|Volume 19 Number 2 February 2017||
Gary C. Hampton
L.L. Brigance was a Gospel preacher and educator. He helped prepare outlines for N.B. Hardeman. They are found in the “Tabernacle Sermons” that were presented in the Ryman Auditorium in Nashville, Tennessee from March 28 through April 16, 1922. I have found his outlines to be very helpful in understanding important subjects like one he titled, “The Facts of Life.”
Life is made up of time. Benjamin Franklin said, “Dost thou love life? Then do not squander time, for that is the stuff life is made of.” James put it a little differently, but his point was the same. He wrote, “Whereas you do not know what will happen tomorrow. For what is your life? It is even a vapor that appears for a little time and then vanishes away” (4:14). Paul also urged Christians to use time wisely (Ephesians 5:15-17).
Life needs a purpose. Brigance cited a poem from an unknown author, which said, “Half the wrecks upon life’s ocean If some star had been their guide Would have safely reached the harbor But they drifted with the tide.” Paul compared life to the Olympic Games in his first letter to Corinth. He stressed that Christ’s followers are not just practicing like someone shadow boxing. Daily devotion to pursuit of the prize demands daily sacrifice and self-control (9:25-27).
Life goes beyond the grave. Henry Wadsworth Longfellow penned the following words. “Life is real! Life is earnest! And the grave is not its goal; Dust thou art, to dust returnees, was not spoken of the soul.” Paul longed for a new body specially prepared to live eternally in the heavenly home (2 Corinthians 5:1-4). He also said, “For I consider that the sufferings of this present time are not worthy to be compared with the glory which shall be revealed in us” (Romans 8:18).
Let us resolve to use the time God gives us in a way that will glorify his name, setting our sights on receiving an unfading crown from the Master. Life on earth is not the end. Heaven is the ultimate, eternal goal.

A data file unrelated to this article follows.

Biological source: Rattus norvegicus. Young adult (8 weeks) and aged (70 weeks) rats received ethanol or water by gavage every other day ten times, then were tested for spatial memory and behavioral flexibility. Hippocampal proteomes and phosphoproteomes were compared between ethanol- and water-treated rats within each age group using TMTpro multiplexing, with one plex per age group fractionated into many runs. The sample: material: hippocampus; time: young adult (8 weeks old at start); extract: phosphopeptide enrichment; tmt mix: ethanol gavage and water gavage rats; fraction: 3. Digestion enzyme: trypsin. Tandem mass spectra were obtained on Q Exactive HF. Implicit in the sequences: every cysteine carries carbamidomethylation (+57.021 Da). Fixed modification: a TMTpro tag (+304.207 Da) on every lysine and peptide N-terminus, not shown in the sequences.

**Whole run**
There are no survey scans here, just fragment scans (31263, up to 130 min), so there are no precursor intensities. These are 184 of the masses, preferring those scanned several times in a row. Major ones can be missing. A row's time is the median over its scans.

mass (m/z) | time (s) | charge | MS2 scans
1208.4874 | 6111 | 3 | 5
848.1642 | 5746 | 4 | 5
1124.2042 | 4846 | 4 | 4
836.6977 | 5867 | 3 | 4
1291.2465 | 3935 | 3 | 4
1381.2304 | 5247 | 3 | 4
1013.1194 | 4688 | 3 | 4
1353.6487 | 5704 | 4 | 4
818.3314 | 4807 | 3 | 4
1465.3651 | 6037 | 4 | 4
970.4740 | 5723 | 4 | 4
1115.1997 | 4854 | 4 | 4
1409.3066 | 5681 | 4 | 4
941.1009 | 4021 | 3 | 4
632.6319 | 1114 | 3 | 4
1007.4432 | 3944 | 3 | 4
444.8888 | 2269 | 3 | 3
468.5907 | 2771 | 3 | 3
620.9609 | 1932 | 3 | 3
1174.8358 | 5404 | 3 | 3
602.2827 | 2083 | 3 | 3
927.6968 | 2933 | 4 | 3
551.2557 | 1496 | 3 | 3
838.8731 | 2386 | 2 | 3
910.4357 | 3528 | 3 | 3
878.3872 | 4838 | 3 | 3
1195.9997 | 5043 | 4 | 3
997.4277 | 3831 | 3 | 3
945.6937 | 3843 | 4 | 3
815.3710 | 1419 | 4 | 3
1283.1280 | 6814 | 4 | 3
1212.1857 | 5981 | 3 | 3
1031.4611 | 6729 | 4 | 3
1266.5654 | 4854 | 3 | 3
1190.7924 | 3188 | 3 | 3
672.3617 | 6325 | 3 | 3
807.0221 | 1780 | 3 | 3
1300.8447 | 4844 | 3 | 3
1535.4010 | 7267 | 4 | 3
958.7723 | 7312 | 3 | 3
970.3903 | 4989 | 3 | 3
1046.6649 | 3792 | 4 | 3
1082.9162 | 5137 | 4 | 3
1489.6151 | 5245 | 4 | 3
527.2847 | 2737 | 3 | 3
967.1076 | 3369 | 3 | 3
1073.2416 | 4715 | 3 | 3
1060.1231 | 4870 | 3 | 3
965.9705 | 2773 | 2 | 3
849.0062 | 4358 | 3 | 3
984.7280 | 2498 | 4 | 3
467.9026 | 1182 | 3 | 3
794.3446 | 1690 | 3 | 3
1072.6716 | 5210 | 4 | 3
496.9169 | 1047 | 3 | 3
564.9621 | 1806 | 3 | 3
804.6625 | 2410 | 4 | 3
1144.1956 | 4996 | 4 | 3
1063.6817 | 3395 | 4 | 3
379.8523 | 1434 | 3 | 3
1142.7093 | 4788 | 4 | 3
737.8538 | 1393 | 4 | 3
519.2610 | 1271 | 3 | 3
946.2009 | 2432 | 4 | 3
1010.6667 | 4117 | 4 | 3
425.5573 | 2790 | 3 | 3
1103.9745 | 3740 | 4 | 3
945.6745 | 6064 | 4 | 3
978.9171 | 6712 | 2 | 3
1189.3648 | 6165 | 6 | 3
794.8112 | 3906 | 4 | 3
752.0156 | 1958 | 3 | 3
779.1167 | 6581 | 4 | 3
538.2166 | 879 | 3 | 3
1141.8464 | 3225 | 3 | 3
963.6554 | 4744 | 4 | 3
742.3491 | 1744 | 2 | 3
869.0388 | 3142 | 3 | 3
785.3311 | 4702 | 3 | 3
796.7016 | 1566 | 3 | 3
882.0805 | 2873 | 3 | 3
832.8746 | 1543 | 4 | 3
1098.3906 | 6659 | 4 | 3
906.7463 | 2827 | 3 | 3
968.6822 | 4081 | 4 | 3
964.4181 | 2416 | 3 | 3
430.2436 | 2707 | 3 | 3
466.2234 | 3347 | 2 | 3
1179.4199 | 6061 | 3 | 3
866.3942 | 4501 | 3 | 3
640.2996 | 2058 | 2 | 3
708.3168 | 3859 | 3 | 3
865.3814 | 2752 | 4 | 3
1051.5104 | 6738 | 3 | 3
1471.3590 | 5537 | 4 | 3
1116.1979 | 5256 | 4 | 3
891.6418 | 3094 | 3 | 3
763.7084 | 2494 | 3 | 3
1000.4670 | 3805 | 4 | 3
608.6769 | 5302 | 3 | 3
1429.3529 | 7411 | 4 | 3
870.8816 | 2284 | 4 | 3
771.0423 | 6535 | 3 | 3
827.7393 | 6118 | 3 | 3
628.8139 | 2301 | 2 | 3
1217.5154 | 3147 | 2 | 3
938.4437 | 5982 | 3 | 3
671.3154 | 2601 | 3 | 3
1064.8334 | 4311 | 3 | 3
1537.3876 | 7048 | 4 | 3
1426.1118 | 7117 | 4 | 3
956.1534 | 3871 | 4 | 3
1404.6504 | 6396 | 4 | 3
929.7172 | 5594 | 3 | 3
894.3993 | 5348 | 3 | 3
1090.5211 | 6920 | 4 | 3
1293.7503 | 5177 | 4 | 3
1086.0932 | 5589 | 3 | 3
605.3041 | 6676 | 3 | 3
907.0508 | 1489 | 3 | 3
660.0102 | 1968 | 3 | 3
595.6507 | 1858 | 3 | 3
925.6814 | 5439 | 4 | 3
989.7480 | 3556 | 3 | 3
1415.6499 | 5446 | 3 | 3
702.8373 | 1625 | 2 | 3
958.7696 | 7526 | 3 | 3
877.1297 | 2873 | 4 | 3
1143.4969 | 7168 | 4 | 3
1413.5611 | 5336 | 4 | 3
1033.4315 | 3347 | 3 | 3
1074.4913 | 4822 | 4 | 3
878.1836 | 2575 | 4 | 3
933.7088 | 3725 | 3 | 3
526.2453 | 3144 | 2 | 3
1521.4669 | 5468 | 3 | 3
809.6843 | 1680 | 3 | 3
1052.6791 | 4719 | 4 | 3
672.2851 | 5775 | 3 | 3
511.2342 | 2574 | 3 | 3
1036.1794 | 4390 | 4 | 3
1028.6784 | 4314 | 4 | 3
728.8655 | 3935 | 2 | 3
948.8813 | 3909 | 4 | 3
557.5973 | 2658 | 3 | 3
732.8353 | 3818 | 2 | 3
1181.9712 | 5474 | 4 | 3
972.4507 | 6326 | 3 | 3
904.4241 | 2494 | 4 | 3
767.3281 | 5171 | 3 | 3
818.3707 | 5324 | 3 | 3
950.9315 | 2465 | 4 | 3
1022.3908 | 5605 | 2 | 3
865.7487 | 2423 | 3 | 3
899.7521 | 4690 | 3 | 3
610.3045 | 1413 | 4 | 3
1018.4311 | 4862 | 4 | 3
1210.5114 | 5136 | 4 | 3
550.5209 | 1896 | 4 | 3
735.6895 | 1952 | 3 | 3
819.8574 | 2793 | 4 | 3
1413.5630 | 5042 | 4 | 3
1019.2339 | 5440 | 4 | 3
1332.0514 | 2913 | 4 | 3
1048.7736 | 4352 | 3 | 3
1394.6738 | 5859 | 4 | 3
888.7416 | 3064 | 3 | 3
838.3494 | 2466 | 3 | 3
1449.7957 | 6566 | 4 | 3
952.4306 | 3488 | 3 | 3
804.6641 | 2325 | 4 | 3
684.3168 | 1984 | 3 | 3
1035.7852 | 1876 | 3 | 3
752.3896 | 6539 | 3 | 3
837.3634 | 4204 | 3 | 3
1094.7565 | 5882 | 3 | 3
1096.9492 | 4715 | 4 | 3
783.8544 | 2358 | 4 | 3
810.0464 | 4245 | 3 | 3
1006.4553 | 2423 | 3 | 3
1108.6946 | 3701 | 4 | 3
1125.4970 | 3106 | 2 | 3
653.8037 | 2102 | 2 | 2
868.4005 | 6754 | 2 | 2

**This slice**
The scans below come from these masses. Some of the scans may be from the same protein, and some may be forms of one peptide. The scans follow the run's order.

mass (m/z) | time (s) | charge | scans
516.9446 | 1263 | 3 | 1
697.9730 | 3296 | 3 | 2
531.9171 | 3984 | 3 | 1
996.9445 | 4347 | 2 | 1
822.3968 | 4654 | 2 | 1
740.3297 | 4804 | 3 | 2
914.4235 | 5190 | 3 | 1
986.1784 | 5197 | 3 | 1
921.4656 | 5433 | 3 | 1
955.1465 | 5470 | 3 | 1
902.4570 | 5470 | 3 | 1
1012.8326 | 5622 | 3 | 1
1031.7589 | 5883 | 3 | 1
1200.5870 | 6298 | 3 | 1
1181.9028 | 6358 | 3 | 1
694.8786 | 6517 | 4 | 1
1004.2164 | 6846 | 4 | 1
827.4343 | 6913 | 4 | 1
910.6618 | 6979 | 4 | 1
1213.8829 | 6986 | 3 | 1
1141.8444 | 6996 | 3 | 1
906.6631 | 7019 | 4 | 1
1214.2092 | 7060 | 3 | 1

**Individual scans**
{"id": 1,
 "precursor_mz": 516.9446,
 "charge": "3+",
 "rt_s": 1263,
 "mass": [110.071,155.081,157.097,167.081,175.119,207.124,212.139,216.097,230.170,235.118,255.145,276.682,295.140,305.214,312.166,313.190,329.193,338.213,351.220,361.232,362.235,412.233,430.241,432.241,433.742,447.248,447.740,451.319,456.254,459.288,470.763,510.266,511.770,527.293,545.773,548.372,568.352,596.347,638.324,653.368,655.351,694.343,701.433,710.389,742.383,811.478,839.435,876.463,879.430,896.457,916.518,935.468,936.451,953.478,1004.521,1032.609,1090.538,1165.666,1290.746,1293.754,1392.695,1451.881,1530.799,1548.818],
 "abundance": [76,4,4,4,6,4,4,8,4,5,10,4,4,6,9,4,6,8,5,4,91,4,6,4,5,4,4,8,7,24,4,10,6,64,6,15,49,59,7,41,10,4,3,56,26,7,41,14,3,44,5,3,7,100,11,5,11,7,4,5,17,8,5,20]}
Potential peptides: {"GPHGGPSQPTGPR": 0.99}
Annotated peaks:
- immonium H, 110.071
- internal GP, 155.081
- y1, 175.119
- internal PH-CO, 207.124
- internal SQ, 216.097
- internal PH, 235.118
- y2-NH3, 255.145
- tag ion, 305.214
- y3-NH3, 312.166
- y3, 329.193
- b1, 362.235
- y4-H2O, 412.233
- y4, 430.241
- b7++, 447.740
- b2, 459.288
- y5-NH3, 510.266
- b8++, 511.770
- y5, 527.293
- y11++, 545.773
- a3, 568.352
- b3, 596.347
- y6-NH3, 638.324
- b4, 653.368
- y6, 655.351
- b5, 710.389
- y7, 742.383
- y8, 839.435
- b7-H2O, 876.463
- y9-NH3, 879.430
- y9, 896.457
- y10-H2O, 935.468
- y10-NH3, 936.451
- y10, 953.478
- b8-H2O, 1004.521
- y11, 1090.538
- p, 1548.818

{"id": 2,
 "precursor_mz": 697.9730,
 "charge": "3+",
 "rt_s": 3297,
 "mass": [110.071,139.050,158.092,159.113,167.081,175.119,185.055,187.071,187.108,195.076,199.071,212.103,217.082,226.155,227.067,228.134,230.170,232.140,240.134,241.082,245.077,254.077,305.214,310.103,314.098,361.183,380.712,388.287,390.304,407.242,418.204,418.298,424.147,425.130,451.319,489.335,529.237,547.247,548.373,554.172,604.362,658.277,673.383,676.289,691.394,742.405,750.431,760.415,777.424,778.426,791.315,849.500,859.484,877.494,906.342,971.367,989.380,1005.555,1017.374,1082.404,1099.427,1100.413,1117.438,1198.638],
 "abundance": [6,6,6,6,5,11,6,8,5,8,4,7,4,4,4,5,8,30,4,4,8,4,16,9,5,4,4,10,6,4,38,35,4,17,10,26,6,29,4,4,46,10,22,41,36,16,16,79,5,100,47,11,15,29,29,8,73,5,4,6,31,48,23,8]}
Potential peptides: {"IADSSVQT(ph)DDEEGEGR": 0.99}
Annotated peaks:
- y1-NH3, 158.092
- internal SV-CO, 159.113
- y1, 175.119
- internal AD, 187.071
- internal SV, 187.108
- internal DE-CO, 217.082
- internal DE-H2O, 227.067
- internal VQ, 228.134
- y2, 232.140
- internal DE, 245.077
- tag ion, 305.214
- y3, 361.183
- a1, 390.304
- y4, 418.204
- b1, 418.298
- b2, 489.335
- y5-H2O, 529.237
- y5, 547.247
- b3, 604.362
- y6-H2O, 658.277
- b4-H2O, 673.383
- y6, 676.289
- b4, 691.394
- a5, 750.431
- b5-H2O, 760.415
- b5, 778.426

Hallelujah! What a Savior!
“Guilty, vile, and helpless we; Spotless Lamb of God was He; ‘Full atonement!’ can it be? Hallelujah! What a Savior!” (Song by Philip P. Bliss - 1875). This song communicates two truths about the sacrifice of our Lord that are important for us to realize, essential for us by which to live.
First, we must never forget the price that was paid for our forgiveness from sin to be achieved. The familiarity we have with the cross can sometimes minimize the esteem we hold for it. It is incredible to consider the Son of God coming to earth as the Son of Man, to take flesh and blood and live a human existence, so our sins might be pardoned. For Deity to be humbled and become part of creation is amazing to consider. “Who, though he was in the form of God, did not count equality with God a thing to be grasped, but made himself nothing, taking the form of a servant, being born in the likeness of men” (Philippians 2:6-7).
Not only is the incarnation amazing to consider, but also is the death to which it led. Christ became human knowing it was to die for our sins, the most horrific, painful, shameful death conceivable. What greater act of love can be shown than God offering His Son for our sins? “By this we know love, that he laid down his life for us” (1 John 3:16). “For one will scarcely die for a righteous person, though perhaps for a good person one would dare even to die, but God shows his love for us in that while we were still sinners, Christ died for us” (Romans 5:7-8). The enormity of all this should never be lost on us, those who would perish eternally without such a sacrifice being made on our behalf.
Another truth we must understand is that all Christ did for us in becoming human and dying on the cross, he did willingly, from love, and this should be a source of joy for us. It reminds us the value we have to the Father. “See what kind of love the Father has given to us, that we should be called children of God; and so we are. The reason why the world does not know us is that it did not know him. Beloved, we are God’s children now, and what we will be has not yet appeared; but we know that when he appears we shall be like him, because we shall see him as he is” (1 John 3:1-2). God wants fellowship with us, and He is willing to do everything necessary for it to be possible. “What is man that you are mindful of him, and the son of man that you care for him? Yet you have made him a little lower than the heavenly beings and crowned him with glory and honor” (Psalm 8:4-5). What an honor for God to so love us and provide so richly for us. We can rejoice that God so cares for us.
We should never take for granted what God has done for us in Jesus Christ. We should be humbled and in awe that God so loves us and that our Lord has done so much for us. We also should never forget how precious we are in God’s sight, our value and worth to him. We ought to commit ourselves wholly to loving and living for Him. “We love because he first loved us” (1 John 4:19). “Lifted up was He to die; ‘It is finished!’ was His cry; Now in Heav’n exalted high. Hallelujah! What a Savior!”